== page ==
For further details, please contact Ofentse Mopedi.

The Role of WiFi Header Pic

The Role of WiFi and Mobile Broadband

The WiFi relationships uncovered through preliminary analysis would suggest that mobile subscriber WiFi usage is far more prevalent than may at first appear. In the higher income countries, the greater use of WiFi by mobile subscribers would indicate that their per unit cost of broadband would be lower than that of their counterparts residing in lower income countries.


In this post, we uncover relationships between mobile broadband, WiFi usage and fixed broadband adoption.

The information used in this analysis is sourced from OpenSignal (with permission), International Telecommunications Union (ITU, fixed broadband household penetration) and the World Bank (GDP per Capita, PPP). Specifically the data used in this post are taken from the following sources:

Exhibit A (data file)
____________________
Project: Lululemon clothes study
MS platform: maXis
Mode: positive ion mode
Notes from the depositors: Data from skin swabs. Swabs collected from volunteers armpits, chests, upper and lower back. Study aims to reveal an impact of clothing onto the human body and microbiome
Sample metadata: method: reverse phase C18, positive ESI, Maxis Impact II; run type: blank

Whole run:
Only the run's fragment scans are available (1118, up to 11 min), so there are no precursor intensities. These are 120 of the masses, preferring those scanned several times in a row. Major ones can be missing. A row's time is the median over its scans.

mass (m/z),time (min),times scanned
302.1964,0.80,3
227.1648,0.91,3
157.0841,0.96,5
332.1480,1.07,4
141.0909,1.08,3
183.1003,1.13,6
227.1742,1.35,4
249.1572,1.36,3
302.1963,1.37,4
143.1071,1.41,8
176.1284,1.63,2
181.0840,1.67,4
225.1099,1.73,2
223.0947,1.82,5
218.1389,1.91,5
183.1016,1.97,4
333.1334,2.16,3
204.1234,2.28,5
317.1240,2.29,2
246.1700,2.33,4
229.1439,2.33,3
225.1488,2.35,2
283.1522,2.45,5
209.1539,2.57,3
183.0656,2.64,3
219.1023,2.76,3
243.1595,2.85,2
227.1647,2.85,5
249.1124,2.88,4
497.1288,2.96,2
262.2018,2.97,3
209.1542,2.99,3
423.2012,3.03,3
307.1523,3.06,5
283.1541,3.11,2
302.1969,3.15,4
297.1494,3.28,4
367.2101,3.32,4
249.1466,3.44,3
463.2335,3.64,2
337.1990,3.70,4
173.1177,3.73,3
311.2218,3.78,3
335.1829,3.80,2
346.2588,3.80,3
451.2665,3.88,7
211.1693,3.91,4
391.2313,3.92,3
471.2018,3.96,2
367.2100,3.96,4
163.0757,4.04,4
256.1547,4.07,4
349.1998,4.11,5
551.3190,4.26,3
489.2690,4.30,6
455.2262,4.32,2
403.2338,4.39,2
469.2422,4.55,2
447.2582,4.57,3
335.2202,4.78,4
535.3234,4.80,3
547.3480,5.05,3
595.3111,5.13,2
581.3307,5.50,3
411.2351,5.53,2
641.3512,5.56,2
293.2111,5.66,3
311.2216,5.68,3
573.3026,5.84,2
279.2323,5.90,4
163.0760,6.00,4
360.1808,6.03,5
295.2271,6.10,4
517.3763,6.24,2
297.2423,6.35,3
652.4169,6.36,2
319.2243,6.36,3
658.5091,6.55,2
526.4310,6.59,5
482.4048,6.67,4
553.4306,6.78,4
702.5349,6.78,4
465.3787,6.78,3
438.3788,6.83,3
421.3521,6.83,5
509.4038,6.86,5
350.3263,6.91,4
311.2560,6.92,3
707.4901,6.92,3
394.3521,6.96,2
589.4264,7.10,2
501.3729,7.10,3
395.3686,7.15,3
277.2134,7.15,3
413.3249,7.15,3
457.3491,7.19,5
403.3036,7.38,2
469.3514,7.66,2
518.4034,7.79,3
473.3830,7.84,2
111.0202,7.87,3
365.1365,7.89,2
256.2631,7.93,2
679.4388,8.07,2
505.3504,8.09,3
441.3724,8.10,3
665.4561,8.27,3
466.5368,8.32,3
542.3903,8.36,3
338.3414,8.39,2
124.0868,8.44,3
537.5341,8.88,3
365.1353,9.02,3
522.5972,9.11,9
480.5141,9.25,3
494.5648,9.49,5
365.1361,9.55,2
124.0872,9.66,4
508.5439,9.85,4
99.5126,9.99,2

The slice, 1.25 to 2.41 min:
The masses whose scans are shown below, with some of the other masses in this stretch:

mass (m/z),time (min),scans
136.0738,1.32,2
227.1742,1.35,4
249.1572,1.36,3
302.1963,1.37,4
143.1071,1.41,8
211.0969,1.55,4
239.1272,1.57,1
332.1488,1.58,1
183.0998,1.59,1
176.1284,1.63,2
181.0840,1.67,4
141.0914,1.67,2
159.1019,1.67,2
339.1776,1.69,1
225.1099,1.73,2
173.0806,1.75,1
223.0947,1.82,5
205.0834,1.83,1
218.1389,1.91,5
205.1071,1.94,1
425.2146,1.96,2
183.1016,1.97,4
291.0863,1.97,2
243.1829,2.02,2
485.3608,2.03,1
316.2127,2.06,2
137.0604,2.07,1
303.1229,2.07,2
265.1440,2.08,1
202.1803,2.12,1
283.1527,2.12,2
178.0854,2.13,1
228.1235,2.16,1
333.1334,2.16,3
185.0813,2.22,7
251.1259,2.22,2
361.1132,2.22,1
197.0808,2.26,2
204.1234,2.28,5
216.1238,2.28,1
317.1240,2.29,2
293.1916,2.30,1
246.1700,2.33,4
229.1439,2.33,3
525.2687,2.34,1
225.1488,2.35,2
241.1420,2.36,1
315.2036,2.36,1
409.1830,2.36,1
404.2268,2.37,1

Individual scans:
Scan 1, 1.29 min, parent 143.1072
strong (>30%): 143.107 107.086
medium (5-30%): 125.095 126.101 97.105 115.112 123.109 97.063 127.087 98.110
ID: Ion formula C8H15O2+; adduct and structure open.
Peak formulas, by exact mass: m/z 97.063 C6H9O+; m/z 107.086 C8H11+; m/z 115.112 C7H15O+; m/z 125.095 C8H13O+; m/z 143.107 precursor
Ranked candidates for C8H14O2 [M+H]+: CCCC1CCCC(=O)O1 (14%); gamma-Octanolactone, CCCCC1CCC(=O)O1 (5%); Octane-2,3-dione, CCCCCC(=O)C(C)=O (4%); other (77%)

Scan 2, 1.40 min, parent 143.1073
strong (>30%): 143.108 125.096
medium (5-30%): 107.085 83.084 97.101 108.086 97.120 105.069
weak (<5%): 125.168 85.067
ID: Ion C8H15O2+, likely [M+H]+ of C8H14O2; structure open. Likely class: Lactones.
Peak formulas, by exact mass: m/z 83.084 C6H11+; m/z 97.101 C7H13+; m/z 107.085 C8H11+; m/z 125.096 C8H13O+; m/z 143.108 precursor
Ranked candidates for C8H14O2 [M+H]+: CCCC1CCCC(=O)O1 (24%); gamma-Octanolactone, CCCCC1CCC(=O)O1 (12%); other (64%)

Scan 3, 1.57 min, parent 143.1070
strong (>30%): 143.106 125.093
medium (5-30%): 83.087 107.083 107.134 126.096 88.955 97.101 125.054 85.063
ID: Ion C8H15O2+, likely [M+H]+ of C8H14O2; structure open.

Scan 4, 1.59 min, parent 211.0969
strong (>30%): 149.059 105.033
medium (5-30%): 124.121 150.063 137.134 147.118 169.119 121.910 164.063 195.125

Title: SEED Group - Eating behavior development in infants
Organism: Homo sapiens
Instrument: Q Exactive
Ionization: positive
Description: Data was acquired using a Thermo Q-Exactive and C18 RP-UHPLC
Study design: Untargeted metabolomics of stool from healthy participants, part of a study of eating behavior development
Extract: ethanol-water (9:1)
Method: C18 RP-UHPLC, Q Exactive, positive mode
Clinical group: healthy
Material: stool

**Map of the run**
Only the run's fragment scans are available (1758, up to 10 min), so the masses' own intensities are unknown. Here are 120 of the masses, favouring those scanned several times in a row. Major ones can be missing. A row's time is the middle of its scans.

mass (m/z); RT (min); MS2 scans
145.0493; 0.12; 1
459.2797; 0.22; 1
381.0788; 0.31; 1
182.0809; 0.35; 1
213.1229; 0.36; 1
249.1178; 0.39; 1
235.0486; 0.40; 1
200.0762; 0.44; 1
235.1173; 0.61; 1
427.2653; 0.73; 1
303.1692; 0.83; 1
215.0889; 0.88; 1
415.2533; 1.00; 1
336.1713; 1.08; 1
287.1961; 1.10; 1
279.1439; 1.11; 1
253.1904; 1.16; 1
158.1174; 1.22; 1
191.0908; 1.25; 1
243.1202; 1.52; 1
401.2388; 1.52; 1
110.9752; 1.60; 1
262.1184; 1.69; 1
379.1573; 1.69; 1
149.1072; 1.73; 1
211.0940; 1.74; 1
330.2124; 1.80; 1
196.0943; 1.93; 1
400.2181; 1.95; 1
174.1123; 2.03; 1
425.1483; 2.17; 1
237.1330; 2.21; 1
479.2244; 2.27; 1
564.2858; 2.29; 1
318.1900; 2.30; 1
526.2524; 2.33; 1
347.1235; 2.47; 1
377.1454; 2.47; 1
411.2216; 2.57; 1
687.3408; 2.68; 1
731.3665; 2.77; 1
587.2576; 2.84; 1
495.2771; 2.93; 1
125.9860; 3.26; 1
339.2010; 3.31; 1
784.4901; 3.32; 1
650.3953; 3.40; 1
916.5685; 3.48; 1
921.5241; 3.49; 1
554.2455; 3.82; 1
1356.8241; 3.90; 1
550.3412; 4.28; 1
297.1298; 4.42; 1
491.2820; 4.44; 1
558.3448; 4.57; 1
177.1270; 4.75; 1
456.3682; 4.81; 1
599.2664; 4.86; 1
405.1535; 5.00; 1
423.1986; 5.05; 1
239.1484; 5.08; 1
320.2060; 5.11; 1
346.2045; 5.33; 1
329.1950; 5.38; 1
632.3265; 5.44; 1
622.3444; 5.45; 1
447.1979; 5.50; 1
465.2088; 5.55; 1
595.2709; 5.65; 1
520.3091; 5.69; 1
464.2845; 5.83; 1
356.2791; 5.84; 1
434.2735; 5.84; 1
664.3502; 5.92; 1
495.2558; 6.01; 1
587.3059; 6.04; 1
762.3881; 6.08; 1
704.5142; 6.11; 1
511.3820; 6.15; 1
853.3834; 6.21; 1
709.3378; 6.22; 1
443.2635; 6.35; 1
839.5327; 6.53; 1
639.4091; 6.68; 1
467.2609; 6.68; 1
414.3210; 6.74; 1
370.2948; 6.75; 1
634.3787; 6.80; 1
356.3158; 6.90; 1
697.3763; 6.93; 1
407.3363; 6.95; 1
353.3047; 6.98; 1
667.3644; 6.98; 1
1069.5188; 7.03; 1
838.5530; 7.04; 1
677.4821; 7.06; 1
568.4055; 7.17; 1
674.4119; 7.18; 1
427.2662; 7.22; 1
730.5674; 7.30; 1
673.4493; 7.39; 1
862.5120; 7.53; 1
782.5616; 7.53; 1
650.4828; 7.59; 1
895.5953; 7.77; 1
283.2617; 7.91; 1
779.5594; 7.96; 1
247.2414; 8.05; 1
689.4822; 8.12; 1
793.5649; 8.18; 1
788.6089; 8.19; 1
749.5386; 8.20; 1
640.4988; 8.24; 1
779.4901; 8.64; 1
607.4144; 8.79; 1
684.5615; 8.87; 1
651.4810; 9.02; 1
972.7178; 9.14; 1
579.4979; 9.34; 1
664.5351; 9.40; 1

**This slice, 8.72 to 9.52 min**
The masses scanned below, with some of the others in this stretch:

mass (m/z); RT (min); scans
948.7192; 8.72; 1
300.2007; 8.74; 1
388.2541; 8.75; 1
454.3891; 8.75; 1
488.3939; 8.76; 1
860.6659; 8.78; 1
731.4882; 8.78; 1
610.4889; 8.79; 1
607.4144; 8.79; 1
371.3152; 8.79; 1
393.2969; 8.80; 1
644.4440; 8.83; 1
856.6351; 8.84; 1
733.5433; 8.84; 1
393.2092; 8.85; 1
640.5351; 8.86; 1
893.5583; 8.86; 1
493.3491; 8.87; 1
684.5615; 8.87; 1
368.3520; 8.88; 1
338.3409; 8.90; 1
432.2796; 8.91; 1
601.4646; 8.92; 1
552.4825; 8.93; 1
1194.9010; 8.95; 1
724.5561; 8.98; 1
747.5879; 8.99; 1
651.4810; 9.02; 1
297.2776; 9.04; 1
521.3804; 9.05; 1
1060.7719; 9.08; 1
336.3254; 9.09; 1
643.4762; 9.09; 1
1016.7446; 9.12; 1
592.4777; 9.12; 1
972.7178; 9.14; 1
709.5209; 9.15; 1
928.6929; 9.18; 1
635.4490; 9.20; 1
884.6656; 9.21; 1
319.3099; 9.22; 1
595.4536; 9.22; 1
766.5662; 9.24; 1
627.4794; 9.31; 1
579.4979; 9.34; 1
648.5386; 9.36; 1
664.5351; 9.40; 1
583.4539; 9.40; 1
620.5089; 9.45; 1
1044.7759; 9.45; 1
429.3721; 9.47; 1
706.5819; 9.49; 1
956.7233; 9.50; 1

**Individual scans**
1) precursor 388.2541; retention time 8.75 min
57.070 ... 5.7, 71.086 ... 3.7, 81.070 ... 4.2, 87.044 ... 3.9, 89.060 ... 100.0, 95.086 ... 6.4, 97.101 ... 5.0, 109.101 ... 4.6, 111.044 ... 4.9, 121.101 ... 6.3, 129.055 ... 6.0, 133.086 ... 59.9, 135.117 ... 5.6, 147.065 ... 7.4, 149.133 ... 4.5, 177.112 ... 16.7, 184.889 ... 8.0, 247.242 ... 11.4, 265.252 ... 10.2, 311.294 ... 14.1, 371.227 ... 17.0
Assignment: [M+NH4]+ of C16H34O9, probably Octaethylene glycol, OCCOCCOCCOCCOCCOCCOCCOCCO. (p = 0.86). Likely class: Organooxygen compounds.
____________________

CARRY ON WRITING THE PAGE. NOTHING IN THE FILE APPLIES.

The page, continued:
• Global State of Mobile Networks (August 2016) Report, OpenSignal
  • 2015 ICT Statistics, ITU
  • World DataBank, dataset from World Bank

We typically use this type of analysis to draw inferences about market behaviour. They provide good departure points for robust discussion about what market factors drive consumer behaviour.

Fixed Broadband Household Penetration (2015) vs. GDP per Capita (2015)

This chart shows the country adoption of fixed broadband per household versus the GDP per Capita (PPP).